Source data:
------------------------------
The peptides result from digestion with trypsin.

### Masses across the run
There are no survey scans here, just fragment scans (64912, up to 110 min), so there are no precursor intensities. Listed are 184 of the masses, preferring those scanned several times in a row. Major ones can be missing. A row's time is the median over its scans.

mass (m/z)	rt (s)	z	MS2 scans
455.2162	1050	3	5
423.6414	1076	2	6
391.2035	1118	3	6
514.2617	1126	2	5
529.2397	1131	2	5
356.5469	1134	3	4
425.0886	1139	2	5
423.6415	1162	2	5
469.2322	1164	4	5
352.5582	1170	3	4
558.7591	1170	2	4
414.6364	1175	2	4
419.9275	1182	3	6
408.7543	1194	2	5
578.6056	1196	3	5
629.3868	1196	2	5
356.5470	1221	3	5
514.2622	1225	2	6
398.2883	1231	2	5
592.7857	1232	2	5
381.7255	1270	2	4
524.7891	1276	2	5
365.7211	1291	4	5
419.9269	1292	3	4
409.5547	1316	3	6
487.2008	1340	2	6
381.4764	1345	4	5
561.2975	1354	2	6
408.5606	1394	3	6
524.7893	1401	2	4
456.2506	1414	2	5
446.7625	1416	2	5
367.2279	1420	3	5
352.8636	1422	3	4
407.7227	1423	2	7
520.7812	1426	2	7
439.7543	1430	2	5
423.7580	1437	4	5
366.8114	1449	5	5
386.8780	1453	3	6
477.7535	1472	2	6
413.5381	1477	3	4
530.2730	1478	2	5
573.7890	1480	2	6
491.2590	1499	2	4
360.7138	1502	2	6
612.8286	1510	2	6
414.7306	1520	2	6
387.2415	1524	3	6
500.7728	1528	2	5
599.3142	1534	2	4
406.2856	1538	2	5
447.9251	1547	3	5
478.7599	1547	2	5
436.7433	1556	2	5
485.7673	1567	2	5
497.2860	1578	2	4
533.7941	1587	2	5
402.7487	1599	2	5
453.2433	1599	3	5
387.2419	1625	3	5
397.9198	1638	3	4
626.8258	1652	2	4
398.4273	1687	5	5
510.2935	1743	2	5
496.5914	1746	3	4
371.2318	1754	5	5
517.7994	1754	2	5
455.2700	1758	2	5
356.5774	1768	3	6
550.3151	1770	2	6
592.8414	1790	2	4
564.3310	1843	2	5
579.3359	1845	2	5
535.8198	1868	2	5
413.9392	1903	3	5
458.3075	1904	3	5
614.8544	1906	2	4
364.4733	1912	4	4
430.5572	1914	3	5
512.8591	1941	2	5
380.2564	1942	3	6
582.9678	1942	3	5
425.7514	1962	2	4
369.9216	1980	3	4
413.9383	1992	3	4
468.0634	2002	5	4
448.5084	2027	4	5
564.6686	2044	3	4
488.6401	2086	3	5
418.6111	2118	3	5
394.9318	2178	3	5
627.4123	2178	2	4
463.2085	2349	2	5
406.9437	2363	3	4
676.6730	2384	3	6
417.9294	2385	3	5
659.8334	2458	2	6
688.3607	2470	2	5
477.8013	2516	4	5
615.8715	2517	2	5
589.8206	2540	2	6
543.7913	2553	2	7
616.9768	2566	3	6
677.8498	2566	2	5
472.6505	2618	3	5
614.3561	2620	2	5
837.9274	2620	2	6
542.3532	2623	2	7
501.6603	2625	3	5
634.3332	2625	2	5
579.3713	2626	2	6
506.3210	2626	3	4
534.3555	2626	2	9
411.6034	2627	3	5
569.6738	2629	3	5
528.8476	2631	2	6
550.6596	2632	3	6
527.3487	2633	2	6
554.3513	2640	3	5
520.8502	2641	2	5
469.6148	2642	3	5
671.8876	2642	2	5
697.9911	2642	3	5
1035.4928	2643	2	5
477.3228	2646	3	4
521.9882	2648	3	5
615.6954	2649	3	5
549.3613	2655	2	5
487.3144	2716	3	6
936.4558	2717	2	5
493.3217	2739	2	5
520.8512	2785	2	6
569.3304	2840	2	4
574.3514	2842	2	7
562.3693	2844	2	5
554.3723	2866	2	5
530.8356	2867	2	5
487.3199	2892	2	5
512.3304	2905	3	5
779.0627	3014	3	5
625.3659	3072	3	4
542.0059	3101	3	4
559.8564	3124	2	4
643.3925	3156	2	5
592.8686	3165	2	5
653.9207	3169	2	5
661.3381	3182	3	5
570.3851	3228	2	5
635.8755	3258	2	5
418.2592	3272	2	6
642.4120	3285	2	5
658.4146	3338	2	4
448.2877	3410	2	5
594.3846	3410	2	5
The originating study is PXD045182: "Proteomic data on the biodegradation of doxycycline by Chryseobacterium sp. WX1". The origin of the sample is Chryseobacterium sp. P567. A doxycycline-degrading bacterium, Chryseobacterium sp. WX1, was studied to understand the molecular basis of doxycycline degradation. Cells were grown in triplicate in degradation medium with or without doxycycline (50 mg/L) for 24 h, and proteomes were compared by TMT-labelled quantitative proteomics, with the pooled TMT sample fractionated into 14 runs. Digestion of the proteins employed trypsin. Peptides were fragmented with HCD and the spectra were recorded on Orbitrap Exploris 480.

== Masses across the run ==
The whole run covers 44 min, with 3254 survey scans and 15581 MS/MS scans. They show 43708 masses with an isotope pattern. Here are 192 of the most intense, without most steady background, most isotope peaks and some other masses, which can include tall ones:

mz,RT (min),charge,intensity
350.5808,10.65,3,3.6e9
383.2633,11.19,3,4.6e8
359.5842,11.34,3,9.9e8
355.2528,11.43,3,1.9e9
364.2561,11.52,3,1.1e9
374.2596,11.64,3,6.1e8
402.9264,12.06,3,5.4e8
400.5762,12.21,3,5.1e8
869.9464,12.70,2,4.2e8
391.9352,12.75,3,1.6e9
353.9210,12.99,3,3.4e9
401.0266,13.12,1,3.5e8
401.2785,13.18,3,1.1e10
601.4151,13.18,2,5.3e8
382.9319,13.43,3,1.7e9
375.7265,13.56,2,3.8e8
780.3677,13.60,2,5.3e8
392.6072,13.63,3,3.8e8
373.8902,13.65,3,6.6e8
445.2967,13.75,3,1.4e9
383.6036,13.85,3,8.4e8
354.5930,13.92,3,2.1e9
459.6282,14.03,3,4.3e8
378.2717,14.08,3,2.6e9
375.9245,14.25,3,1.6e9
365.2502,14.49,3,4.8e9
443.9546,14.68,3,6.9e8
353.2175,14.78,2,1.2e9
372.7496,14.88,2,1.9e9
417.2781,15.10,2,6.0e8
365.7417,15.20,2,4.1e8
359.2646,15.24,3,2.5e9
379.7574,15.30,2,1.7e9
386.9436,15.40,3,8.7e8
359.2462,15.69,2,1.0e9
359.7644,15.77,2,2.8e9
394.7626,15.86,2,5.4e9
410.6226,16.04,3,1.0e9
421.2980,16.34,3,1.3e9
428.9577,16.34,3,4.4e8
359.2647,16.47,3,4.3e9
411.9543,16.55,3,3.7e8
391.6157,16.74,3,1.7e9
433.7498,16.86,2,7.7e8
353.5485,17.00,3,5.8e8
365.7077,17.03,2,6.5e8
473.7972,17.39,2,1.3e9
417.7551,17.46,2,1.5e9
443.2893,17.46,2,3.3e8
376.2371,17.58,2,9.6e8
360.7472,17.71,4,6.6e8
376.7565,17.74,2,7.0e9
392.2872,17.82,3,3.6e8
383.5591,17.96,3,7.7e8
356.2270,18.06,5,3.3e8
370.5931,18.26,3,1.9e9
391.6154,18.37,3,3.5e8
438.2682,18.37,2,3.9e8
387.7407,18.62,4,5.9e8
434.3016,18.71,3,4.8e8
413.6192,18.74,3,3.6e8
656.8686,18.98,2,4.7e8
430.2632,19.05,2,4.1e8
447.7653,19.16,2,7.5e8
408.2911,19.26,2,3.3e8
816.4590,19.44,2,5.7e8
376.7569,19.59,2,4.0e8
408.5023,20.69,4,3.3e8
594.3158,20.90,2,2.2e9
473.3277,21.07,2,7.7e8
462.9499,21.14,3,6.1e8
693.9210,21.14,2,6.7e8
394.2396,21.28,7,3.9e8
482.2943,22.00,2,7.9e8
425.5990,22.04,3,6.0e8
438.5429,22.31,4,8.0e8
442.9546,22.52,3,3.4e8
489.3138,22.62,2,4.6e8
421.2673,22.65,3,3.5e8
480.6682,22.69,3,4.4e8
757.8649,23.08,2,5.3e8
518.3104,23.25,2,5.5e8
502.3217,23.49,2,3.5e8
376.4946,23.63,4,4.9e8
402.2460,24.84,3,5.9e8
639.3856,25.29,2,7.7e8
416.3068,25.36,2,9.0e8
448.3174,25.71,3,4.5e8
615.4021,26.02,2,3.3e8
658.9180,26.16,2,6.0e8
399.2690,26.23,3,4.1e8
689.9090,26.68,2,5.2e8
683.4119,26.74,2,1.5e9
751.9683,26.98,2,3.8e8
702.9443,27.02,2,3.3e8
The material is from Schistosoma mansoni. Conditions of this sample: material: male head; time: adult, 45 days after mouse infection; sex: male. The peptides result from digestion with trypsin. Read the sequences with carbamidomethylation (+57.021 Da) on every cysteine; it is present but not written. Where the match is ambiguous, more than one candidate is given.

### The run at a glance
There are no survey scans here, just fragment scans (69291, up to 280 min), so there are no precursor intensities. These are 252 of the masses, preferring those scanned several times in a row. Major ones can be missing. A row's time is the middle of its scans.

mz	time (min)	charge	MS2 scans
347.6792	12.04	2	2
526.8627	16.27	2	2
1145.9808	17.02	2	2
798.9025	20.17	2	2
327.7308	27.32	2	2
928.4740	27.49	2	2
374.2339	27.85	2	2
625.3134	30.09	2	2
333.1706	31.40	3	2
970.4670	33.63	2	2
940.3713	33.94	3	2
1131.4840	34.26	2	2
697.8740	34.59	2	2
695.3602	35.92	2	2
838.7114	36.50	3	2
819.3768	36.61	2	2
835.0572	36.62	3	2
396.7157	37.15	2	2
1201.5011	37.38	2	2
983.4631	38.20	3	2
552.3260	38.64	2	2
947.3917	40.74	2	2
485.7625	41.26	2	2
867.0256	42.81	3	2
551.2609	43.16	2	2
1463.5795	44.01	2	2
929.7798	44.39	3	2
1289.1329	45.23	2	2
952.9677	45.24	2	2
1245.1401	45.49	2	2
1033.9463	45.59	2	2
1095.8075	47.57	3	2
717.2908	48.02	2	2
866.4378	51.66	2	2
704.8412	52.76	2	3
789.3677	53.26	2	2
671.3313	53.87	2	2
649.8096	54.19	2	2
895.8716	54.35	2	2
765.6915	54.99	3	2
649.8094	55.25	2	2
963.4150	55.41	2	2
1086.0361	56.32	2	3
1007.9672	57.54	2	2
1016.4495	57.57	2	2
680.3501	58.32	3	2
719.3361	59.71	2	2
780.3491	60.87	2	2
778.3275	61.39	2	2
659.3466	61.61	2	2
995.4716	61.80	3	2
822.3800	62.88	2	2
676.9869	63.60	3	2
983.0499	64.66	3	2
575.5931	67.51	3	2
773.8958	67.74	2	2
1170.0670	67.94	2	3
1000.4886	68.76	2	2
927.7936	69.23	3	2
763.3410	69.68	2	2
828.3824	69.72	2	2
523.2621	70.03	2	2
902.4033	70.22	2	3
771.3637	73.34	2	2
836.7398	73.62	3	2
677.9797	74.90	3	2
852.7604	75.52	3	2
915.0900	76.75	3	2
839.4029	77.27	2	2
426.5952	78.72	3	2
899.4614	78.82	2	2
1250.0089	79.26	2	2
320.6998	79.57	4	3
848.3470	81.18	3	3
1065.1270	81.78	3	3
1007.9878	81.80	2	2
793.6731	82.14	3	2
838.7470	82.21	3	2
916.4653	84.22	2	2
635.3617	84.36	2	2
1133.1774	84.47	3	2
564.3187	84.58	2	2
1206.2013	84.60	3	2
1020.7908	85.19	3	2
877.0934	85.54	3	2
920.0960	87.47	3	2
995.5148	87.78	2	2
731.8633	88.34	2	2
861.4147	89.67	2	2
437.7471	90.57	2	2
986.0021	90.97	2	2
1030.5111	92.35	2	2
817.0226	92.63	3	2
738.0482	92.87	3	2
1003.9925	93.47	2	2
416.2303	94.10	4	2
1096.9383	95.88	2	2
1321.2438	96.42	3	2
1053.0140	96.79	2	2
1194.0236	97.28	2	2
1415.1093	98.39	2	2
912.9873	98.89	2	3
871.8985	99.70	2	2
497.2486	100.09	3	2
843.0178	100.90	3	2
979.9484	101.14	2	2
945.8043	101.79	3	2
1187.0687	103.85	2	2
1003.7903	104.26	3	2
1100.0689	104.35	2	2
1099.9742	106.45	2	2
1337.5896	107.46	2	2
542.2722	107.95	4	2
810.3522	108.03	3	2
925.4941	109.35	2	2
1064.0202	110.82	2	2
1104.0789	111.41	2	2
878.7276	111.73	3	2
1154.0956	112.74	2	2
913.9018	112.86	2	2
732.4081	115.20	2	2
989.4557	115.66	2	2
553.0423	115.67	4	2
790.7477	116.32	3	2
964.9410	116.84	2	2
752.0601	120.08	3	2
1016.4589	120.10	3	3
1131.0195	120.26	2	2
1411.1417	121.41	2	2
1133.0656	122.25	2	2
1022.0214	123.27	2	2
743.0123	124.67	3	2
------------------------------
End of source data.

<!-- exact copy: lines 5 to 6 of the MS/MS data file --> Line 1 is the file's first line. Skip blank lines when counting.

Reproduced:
455.2162	1050	3	5
423.6414	1076	2	6